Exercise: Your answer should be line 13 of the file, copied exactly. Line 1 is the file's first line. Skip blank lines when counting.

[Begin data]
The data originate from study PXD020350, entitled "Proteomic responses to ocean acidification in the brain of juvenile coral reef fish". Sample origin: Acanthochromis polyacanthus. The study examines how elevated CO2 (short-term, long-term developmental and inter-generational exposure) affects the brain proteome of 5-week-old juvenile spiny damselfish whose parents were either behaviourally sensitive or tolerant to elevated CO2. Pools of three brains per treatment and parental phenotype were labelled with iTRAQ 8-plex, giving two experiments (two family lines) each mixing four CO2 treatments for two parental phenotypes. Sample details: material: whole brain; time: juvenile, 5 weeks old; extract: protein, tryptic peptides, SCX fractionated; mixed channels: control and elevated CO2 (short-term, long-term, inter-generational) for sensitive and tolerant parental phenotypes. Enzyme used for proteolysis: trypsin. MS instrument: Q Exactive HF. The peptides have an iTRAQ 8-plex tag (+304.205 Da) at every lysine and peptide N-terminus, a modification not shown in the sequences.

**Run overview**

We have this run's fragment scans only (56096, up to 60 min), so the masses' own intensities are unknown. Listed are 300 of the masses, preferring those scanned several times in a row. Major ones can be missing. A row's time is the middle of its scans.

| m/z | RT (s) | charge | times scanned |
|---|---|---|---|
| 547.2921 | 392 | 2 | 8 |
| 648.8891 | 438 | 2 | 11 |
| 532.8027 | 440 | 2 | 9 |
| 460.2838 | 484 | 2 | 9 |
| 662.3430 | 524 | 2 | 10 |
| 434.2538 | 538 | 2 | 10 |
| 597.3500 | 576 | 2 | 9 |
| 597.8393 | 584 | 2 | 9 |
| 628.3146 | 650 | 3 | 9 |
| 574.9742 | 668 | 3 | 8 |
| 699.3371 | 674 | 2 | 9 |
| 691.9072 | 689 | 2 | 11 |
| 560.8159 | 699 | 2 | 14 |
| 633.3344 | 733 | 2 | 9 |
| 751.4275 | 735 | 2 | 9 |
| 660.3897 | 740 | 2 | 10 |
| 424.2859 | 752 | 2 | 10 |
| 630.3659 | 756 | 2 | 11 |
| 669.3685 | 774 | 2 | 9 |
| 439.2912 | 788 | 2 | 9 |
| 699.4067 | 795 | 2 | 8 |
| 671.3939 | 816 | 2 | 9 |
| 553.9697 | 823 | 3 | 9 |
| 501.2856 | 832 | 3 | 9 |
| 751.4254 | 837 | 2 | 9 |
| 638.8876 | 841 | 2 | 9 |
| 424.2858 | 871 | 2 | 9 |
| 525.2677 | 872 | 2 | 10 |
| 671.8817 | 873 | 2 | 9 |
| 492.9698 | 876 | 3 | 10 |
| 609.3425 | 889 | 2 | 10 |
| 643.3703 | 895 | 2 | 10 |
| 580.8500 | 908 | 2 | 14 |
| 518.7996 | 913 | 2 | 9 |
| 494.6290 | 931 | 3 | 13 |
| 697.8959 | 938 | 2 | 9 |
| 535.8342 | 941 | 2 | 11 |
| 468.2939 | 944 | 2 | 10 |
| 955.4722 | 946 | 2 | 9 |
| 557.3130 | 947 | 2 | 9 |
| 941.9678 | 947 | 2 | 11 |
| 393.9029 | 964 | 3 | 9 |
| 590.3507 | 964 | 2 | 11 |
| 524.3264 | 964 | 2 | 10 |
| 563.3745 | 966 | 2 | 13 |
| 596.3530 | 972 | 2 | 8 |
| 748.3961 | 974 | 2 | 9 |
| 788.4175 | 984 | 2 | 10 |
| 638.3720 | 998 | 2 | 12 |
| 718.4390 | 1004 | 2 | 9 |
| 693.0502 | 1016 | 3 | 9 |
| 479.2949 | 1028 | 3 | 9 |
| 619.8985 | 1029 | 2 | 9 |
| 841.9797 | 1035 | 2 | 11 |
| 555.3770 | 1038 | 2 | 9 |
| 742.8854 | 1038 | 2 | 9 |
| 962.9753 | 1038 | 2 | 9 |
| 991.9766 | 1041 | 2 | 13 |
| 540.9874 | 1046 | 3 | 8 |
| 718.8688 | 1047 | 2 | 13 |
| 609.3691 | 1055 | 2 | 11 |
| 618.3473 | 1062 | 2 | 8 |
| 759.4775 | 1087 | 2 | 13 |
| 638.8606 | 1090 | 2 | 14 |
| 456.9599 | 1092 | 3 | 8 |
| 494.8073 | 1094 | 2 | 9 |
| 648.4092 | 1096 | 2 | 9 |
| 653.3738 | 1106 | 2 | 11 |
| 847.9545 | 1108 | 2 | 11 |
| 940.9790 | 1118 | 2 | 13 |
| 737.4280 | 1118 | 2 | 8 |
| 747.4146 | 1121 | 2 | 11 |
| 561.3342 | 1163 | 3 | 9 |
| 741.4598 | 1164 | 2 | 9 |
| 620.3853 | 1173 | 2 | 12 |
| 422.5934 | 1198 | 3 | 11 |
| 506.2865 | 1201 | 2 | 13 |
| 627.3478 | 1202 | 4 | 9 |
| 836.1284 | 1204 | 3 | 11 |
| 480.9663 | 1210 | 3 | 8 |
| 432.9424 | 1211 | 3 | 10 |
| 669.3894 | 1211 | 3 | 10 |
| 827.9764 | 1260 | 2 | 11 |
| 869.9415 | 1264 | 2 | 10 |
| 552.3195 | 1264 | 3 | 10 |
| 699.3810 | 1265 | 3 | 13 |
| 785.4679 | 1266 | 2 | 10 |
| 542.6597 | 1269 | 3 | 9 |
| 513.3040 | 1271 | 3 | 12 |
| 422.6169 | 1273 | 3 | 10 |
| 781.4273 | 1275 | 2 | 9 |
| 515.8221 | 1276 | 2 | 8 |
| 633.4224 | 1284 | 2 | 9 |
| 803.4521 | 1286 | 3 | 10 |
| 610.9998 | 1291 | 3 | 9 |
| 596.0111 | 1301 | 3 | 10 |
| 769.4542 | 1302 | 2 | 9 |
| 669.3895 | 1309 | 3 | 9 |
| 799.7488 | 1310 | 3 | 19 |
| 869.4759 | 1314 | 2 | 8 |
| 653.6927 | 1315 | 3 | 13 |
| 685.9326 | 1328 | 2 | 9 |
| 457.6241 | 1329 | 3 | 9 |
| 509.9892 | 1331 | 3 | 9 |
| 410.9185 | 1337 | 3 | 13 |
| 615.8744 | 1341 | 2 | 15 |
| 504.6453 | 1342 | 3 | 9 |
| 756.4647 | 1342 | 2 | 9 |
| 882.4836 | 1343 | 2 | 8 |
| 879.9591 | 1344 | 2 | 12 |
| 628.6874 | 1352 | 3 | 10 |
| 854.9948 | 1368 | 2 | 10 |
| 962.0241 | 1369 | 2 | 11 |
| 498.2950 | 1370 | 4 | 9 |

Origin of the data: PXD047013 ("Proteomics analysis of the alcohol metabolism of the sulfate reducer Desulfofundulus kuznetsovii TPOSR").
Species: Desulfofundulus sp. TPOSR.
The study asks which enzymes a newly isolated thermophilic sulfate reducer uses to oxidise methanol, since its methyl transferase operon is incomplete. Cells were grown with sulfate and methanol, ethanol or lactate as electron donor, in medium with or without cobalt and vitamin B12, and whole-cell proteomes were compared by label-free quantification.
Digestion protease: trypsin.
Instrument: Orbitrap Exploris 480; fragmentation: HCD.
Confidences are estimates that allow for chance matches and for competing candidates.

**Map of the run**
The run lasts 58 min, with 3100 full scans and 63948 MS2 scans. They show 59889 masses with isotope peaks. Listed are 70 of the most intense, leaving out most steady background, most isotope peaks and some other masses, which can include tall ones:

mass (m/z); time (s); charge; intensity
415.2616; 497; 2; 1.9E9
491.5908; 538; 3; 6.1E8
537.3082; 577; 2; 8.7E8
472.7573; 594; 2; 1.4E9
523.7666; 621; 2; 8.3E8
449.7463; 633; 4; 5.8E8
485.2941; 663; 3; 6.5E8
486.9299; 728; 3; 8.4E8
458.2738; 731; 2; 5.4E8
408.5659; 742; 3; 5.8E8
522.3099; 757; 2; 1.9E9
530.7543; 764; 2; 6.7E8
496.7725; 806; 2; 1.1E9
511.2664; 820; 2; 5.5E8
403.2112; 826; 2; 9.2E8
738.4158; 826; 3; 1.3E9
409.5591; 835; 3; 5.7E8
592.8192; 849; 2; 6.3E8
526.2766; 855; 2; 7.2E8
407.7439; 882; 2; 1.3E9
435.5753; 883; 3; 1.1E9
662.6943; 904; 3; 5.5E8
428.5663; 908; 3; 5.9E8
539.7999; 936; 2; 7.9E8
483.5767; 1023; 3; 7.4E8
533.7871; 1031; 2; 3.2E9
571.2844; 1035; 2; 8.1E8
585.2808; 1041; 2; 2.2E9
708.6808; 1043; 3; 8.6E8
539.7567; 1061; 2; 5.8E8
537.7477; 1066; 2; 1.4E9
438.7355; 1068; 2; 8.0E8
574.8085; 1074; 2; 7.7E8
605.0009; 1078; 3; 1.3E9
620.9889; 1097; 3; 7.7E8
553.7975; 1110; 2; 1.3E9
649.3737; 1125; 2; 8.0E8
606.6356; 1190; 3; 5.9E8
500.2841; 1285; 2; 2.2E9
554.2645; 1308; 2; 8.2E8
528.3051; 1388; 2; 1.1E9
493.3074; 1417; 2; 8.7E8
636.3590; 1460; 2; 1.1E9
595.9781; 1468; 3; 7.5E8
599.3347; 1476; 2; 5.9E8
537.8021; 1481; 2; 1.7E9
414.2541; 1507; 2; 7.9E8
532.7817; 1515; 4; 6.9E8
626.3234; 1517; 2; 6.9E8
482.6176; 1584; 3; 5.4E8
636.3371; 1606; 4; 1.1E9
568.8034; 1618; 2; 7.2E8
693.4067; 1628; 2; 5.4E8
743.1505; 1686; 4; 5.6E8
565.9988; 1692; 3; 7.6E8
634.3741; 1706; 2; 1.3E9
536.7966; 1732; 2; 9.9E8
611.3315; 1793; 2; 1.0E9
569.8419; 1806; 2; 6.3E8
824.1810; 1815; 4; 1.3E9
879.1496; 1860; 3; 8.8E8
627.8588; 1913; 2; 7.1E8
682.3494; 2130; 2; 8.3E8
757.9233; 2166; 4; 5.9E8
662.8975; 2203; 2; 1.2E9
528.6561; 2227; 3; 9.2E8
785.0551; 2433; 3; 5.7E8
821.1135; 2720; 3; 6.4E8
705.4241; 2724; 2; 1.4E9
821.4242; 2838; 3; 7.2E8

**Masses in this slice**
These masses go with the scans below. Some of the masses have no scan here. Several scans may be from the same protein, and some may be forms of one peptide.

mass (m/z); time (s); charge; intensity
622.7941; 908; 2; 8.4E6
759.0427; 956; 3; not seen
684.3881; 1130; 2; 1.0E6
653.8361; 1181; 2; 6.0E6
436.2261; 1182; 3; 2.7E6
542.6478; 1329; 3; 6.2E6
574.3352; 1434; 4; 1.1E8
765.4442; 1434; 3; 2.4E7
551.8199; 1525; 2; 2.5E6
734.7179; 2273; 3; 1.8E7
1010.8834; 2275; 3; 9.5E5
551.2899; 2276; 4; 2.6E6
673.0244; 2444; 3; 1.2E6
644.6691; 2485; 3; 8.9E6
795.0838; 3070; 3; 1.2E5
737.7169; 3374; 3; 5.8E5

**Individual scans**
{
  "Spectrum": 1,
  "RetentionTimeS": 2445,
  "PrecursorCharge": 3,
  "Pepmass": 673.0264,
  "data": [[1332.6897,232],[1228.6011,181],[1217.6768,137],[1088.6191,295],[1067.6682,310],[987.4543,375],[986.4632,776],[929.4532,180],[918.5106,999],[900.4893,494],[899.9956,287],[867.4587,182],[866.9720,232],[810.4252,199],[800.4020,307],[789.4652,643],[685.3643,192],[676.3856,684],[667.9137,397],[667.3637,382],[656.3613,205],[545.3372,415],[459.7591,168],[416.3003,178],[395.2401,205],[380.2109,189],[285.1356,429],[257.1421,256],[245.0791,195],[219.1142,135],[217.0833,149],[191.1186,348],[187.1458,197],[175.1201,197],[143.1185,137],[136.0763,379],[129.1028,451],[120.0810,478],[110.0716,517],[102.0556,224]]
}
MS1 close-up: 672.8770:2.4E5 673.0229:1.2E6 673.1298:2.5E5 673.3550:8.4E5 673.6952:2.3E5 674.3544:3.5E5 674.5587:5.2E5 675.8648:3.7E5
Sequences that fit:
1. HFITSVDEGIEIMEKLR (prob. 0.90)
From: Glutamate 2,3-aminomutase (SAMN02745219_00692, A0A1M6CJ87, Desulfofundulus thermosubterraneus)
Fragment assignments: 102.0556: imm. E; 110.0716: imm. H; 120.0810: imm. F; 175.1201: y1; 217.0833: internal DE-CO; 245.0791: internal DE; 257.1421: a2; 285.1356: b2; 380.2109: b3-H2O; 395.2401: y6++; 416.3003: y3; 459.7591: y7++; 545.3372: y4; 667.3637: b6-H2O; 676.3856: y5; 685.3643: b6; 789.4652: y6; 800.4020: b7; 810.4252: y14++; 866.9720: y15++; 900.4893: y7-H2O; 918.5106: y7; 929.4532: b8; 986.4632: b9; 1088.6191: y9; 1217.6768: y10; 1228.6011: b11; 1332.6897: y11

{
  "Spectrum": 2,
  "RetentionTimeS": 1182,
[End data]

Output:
| 597.8393 | 584 | 2 | 9 |